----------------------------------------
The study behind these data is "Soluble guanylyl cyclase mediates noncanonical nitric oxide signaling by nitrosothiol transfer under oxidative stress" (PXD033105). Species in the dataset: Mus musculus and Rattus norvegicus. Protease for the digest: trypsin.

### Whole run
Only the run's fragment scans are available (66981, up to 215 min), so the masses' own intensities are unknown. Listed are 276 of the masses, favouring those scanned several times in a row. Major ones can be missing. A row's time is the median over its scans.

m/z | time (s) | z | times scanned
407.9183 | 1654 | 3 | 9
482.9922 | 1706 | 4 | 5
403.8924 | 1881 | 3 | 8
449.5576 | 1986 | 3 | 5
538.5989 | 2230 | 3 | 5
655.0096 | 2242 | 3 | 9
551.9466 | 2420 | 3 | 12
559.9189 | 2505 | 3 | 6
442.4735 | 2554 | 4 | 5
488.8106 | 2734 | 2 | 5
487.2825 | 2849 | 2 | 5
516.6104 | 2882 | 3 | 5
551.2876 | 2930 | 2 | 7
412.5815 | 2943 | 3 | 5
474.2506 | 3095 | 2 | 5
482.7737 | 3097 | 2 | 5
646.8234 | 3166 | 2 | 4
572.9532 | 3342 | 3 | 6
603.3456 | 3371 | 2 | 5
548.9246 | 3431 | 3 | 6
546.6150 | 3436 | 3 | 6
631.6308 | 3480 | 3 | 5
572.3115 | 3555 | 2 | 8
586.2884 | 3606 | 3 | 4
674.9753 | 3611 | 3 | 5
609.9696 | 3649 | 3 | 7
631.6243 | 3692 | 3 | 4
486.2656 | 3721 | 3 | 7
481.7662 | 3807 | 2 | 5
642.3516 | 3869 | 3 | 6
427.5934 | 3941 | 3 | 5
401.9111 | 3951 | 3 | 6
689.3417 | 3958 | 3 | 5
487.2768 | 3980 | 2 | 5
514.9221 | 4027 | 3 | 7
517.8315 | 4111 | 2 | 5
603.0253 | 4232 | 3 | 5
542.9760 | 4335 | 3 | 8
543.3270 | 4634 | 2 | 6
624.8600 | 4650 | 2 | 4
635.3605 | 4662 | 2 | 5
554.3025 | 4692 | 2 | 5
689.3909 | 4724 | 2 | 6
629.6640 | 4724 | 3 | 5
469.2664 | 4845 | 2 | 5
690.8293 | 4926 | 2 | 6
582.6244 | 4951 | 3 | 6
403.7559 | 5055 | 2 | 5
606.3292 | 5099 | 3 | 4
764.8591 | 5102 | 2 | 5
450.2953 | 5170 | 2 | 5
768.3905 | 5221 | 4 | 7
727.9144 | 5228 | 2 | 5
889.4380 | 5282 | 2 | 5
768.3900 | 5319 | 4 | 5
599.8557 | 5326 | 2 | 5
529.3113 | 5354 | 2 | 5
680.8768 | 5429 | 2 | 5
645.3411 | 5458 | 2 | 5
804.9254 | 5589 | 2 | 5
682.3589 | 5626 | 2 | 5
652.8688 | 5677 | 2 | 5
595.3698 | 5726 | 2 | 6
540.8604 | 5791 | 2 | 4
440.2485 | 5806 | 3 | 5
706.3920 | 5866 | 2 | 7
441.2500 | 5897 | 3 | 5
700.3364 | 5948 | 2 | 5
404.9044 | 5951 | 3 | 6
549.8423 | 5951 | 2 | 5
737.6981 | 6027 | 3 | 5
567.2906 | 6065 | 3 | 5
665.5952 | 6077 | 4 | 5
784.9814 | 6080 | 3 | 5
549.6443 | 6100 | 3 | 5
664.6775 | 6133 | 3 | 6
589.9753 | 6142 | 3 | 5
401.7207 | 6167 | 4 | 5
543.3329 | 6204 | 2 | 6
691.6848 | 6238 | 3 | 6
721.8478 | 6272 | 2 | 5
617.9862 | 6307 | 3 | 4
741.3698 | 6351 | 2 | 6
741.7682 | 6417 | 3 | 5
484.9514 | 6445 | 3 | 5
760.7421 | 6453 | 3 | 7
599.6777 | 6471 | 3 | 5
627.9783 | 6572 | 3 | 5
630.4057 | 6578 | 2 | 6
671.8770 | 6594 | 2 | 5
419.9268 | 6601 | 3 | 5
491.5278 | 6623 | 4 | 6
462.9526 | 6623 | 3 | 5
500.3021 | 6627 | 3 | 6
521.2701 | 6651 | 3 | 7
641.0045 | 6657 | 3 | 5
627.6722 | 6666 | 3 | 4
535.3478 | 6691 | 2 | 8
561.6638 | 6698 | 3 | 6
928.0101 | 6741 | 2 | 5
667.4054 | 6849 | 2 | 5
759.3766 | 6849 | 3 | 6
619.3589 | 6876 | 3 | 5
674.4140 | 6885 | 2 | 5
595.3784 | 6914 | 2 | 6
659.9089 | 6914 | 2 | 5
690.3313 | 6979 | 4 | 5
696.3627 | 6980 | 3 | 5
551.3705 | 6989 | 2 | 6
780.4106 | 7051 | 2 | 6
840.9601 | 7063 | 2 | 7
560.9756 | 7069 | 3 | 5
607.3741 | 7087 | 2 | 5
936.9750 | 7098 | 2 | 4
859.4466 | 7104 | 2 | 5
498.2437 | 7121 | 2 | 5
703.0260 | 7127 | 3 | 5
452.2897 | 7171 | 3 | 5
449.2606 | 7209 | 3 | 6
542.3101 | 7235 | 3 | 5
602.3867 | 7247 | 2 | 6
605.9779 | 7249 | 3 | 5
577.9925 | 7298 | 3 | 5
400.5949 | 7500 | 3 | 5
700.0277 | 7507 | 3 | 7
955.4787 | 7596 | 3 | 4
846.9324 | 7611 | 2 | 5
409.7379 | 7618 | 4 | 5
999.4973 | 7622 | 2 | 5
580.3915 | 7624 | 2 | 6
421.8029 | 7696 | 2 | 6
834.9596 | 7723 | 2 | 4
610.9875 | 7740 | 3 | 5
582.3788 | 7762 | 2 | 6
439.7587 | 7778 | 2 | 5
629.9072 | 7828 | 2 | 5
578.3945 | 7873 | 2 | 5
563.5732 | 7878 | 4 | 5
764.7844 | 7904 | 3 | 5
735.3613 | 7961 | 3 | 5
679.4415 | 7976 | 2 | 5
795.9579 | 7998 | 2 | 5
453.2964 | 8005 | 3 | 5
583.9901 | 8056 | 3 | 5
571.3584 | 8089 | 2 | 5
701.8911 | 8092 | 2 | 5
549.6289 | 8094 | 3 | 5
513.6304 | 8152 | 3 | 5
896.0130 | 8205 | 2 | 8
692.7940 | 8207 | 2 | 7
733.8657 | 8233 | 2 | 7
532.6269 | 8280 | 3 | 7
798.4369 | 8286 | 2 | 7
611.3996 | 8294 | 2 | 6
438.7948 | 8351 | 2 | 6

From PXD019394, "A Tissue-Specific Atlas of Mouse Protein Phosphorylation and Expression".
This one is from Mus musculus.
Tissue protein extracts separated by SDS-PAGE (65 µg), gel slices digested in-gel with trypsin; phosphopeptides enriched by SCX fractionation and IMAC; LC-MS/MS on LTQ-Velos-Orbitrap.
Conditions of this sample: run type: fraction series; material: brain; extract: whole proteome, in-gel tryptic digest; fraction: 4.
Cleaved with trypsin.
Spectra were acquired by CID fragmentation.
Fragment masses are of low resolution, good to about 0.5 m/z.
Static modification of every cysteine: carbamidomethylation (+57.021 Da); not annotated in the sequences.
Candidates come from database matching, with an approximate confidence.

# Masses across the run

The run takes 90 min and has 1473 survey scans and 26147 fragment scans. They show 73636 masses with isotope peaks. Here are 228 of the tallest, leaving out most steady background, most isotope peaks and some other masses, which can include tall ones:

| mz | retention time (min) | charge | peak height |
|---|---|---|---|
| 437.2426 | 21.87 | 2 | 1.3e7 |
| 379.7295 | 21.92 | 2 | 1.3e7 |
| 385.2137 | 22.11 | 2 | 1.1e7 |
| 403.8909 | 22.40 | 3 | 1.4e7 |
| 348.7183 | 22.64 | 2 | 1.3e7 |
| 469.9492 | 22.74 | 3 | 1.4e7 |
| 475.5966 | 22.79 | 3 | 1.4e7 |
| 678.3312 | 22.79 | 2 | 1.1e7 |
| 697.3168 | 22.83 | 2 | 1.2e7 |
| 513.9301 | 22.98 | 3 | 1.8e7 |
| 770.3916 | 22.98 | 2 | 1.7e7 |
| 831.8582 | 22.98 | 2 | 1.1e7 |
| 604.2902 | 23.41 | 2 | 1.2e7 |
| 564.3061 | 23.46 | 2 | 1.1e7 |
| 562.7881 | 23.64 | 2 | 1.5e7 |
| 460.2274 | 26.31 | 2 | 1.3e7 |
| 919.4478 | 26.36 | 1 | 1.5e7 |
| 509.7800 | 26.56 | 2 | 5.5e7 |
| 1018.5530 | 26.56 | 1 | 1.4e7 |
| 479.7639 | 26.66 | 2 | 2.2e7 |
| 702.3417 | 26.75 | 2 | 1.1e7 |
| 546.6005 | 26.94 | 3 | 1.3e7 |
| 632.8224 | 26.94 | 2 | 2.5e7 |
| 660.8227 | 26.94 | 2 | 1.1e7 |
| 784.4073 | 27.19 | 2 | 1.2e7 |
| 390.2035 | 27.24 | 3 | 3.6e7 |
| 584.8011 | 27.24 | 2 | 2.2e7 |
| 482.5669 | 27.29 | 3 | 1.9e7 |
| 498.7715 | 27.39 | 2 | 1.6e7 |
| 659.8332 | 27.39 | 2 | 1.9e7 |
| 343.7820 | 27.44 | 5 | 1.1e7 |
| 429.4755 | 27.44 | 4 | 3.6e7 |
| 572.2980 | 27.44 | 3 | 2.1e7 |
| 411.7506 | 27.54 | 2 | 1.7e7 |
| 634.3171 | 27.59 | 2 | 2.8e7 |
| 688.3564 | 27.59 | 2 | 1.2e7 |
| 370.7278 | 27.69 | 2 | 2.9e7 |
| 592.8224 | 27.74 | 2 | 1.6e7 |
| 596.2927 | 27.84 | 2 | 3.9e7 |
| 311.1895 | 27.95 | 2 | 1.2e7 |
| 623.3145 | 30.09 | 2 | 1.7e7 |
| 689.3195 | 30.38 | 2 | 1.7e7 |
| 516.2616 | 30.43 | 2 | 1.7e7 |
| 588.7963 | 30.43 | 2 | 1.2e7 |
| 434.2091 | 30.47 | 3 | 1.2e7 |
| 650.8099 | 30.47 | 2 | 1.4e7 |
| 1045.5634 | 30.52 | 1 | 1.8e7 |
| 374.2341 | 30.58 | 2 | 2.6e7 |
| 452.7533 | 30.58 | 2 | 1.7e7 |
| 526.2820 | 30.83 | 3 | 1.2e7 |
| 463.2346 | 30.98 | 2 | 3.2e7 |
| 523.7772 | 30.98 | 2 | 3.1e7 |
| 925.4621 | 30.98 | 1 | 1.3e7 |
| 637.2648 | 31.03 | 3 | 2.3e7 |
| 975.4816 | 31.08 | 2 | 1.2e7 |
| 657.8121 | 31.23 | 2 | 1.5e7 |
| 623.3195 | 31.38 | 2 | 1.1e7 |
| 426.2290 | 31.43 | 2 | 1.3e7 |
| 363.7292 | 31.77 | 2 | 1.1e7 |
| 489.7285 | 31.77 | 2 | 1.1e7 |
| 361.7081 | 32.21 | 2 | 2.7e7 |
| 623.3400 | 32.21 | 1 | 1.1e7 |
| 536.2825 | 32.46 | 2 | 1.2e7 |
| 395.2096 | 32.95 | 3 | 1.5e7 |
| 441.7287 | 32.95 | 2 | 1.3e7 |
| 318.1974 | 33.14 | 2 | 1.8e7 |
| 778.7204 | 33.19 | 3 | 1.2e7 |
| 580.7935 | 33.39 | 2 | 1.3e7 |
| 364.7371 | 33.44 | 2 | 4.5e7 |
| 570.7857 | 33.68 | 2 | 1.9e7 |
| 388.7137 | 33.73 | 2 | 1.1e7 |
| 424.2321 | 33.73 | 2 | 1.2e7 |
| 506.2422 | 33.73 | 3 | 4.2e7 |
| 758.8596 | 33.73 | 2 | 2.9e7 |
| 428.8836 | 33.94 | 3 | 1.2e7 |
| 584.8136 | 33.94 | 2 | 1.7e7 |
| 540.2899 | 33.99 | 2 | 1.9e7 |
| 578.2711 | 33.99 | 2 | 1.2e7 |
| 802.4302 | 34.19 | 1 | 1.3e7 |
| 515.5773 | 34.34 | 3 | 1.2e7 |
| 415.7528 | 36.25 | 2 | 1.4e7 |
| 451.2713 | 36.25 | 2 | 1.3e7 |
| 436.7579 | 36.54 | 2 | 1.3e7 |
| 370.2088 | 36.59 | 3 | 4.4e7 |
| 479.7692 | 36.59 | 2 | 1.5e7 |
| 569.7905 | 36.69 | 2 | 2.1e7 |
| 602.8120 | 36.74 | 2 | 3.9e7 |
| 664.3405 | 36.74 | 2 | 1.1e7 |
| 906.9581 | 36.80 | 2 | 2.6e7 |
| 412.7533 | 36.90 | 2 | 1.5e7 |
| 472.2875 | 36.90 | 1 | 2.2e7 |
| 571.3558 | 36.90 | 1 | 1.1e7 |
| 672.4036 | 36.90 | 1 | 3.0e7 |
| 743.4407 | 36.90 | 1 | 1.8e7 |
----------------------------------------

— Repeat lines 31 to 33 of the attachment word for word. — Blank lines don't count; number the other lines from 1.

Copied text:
631.6243 | 3692 | 3 | 4
486.2656 | 3721 | 3 | 7
481.7662 | 3807 | 2 | 5